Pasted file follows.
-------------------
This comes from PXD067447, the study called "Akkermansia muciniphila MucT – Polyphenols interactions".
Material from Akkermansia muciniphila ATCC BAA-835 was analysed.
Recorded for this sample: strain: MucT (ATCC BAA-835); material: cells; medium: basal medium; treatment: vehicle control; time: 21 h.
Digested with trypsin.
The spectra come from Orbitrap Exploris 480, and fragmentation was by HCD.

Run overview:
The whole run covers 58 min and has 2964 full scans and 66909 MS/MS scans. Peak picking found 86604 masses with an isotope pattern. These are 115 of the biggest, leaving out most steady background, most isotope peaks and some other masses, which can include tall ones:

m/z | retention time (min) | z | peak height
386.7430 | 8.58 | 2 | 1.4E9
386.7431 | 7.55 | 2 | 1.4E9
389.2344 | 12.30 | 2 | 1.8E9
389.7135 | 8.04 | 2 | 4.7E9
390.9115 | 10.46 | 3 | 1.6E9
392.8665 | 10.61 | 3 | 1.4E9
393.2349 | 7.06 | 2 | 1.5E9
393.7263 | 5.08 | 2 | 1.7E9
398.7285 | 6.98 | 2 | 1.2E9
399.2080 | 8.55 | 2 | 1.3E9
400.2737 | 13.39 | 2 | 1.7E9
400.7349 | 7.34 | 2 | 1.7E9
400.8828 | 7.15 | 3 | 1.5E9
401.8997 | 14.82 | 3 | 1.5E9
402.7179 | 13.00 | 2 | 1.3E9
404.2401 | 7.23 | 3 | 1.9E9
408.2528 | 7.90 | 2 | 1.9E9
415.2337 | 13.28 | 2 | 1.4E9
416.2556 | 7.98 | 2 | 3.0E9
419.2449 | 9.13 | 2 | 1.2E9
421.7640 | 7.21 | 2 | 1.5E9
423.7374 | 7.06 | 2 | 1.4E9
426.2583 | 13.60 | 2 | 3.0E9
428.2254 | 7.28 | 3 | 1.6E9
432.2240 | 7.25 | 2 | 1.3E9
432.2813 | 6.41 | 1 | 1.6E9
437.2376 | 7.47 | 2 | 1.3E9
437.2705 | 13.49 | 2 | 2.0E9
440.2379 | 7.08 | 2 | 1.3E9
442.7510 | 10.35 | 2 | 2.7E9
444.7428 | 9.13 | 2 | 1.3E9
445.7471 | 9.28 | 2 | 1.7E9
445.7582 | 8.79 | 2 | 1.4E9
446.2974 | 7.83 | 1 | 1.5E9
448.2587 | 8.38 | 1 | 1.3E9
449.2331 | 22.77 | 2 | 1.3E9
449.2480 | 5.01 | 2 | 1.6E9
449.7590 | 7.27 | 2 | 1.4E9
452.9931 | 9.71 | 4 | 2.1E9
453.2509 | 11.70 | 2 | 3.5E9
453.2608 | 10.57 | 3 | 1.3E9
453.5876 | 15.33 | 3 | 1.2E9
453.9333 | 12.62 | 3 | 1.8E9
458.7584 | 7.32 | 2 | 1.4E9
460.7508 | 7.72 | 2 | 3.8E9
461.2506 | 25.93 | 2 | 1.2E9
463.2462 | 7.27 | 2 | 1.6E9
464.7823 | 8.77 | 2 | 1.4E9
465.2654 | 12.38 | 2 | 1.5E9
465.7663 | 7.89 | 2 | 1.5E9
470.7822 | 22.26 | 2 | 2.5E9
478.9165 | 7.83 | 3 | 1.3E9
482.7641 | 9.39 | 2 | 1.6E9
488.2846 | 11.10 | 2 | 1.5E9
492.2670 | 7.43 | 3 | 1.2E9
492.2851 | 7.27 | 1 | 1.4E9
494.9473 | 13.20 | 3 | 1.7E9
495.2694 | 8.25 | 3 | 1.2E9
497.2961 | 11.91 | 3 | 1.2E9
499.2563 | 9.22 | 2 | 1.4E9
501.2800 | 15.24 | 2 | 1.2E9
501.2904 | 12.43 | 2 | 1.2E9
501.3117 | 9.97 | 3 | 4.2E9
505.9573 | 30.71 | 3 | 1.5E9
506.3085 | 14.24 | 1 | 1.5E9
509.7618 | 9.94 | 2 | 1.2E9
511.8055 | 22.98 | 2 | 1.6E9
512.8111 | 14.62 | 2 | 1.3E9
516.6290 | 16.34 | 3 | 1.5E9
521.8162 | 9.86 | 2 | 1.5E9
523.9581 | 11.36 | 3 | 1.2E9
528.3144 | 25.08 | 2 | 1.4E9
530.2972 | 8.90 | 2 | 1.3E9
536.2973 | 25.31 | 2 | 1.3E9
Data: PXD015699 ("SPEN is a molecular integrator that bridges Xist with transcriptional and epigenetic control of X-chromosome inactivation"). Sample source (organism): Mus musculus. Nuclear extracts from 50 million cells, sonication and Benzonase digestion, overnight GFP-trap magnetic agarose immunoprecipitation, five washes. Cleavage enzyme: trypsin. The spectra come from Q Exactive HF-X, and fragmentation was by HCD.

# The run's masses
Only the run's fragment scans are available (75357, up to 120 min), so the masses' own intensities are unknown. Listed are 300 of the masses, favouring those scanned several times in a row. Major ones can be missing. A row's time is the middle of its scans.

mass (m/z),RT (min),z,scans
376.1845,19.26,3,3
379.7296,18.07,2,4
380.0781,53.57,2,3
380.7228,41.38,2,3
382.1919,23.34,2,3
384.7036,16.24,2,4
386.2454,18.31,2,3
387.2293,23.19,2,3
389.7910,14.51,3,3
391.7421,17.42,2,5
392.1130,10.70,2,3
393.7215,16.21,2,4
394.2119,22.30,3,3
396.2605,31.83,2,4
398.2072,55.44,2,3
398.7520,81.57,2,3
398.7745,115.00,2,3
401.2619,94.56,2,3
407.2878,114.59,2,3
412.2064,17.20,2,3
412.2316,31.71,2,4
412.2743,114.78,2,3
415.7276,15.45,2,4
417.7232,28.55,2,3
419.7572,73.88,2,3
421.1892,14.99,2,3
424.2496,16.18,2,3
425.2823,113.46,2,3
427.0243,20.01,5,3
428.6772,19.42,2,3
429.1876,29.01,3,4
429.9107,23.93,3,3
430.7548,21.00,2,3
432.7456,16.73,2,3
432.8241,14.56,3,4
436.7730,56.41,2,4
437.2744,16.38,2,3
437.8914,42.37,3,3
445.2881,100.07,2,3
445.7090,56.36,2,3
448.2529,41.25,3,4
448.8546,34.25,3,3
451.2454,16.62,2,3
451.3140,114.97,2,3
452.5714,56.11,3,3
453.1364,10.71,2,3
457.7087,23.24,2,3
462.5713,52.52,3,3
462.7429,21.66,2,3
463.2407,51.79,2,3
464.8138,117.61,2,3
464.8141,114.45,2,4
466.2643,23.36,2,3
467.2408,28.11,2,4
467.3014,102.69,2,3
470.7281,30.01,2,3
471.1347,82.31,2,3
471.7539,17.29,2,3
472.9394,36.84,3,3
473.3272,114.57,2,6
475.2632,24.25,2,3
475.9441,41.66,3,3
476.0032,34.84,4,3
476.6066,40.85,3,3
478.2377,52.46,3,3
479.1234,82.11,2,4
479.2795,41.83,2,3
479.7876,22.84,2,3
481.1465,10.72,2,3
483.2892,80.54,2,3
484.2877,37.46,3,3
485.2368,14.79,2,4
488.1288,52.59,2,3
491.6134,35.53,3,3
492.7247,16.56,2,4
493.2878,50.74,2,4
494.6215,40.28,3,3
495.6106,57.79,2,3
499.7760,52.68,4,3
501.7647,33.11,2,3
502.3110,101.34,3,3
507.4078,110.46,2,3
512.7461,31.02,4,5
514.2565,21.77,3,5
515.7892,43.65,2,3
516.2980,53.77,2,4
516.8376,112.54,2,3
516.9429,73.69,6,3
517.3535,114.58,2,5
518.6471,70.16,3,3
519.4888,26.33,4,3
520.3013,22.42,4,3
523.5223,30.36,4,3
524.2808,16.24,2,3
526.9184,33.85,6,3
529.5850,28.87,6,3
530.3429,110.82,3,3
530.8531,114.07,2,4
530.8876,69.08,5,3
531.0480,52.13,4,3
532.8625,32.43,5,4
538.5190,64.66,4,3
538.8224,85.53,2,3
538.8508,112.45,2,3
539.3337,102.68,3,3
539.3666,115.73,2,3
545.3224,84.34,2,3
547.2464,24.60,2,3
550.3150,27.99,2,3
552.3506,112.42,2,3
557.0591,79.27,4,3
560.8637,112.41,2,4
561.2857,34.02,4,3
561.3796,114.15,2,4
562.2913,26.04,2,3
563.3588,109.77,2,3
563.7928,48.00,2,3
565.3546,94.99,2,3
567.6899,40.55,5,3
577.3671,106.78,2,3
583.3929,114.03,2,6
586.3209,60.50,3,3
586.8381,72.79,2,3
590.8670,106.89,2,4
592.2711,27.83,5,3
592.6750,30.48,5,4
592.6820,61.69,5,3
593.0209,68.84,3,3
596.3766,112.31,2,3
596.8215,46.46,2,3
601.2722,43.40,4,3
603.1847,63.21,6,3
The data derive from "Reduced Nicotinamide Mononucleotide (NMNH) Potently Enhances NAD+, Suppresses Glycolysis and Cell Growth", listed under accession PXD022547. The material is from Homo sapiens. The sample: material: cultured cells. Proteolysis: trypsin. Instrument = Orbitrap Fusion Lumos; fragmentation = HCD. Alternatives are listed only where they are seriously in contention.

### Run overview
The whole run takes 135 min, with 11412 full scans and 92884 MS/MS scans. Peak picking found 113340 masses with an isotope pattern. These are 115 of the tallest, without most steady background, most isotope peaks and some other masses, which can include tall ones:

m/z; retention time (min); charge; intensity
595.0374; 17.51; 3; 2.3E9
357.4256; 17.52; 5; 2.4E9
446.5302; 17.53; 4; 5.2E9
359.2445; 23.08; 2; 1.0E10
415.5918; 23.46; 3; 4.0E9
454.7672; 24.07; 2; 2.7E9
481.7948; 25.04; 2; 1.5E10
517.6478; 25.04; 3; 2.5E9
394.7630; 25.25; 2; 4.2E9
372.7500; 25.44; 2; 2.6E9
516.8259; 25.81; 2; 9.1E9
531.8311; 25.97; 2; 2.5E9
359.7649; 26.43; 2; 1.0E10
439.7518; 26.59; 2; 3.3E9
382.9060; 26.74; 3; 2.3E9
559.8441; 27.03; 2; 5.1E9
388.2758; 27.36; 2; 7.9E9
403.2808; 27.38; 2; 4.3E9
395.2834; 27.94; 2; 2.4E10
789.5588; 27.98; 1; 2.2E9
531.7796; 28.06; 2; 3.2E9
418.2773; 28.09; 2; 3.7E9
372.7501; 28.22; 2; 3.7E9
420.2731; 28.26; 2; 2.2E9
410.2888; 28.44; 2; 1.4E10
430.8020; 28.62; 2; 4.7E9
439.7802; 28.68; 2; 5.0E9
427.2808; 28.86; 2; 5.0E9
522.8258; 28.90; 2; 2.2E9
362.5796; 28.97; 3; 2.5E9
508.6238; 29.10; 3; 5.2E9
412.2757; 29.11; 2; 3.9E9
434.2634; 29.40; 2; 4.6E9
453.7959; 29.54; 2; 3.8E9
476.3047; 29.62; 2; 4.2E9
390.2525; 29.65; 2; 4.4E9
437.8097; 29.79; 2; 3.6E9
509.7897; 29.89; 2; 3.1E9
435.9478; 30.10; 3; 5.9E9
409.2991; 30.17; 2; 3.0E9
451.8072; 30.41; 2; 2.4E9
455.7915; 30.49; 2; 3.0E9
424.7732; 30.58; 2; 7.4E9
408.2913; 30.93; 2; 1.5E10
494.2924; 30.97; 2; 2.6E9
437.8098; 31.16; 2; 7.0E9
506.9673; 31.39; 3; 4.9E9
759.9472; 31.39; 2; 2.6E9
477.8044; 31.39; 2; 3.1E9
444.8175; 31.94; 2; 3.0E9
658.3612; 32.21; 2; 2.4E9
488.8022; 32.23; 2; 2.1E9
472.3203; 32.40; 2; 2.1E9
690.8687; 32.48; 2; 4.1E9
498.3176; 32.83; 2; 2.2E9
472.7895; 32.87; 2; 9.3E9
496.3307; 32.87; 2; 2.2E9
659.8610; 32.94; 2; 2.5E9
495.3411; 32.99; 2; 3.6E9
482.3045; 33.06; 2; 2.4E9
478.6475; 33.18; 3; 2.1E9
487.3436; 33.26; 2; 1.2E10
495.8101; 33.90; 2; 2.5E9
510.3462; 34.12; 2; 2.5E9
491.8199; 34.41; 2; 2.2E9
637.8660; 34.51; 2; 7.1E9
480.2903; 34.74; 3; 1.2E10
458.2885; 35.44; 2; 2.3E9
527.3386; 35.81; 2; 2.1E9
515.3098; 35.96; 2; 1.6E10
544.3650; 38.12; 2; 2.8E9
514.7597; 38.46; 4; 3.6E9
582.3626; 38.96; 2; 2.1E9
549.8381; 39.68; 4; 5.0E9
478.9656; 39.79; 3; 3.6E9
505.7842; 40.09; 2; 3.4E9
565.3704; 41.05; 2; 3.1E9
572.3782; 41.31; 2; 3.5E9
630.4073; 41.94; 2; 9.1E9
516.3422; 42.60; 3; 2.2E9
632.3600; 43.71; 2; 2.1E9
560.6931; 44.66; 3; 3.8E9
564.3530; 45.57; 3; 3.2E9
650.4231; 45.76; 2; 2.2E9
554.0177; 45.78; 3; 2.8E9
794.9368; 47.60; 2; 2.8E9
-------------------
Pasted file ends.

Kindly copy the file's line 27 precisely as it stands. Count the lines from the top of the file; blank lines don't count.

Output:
416.2556 | 7.98 | 2 | 3.0E9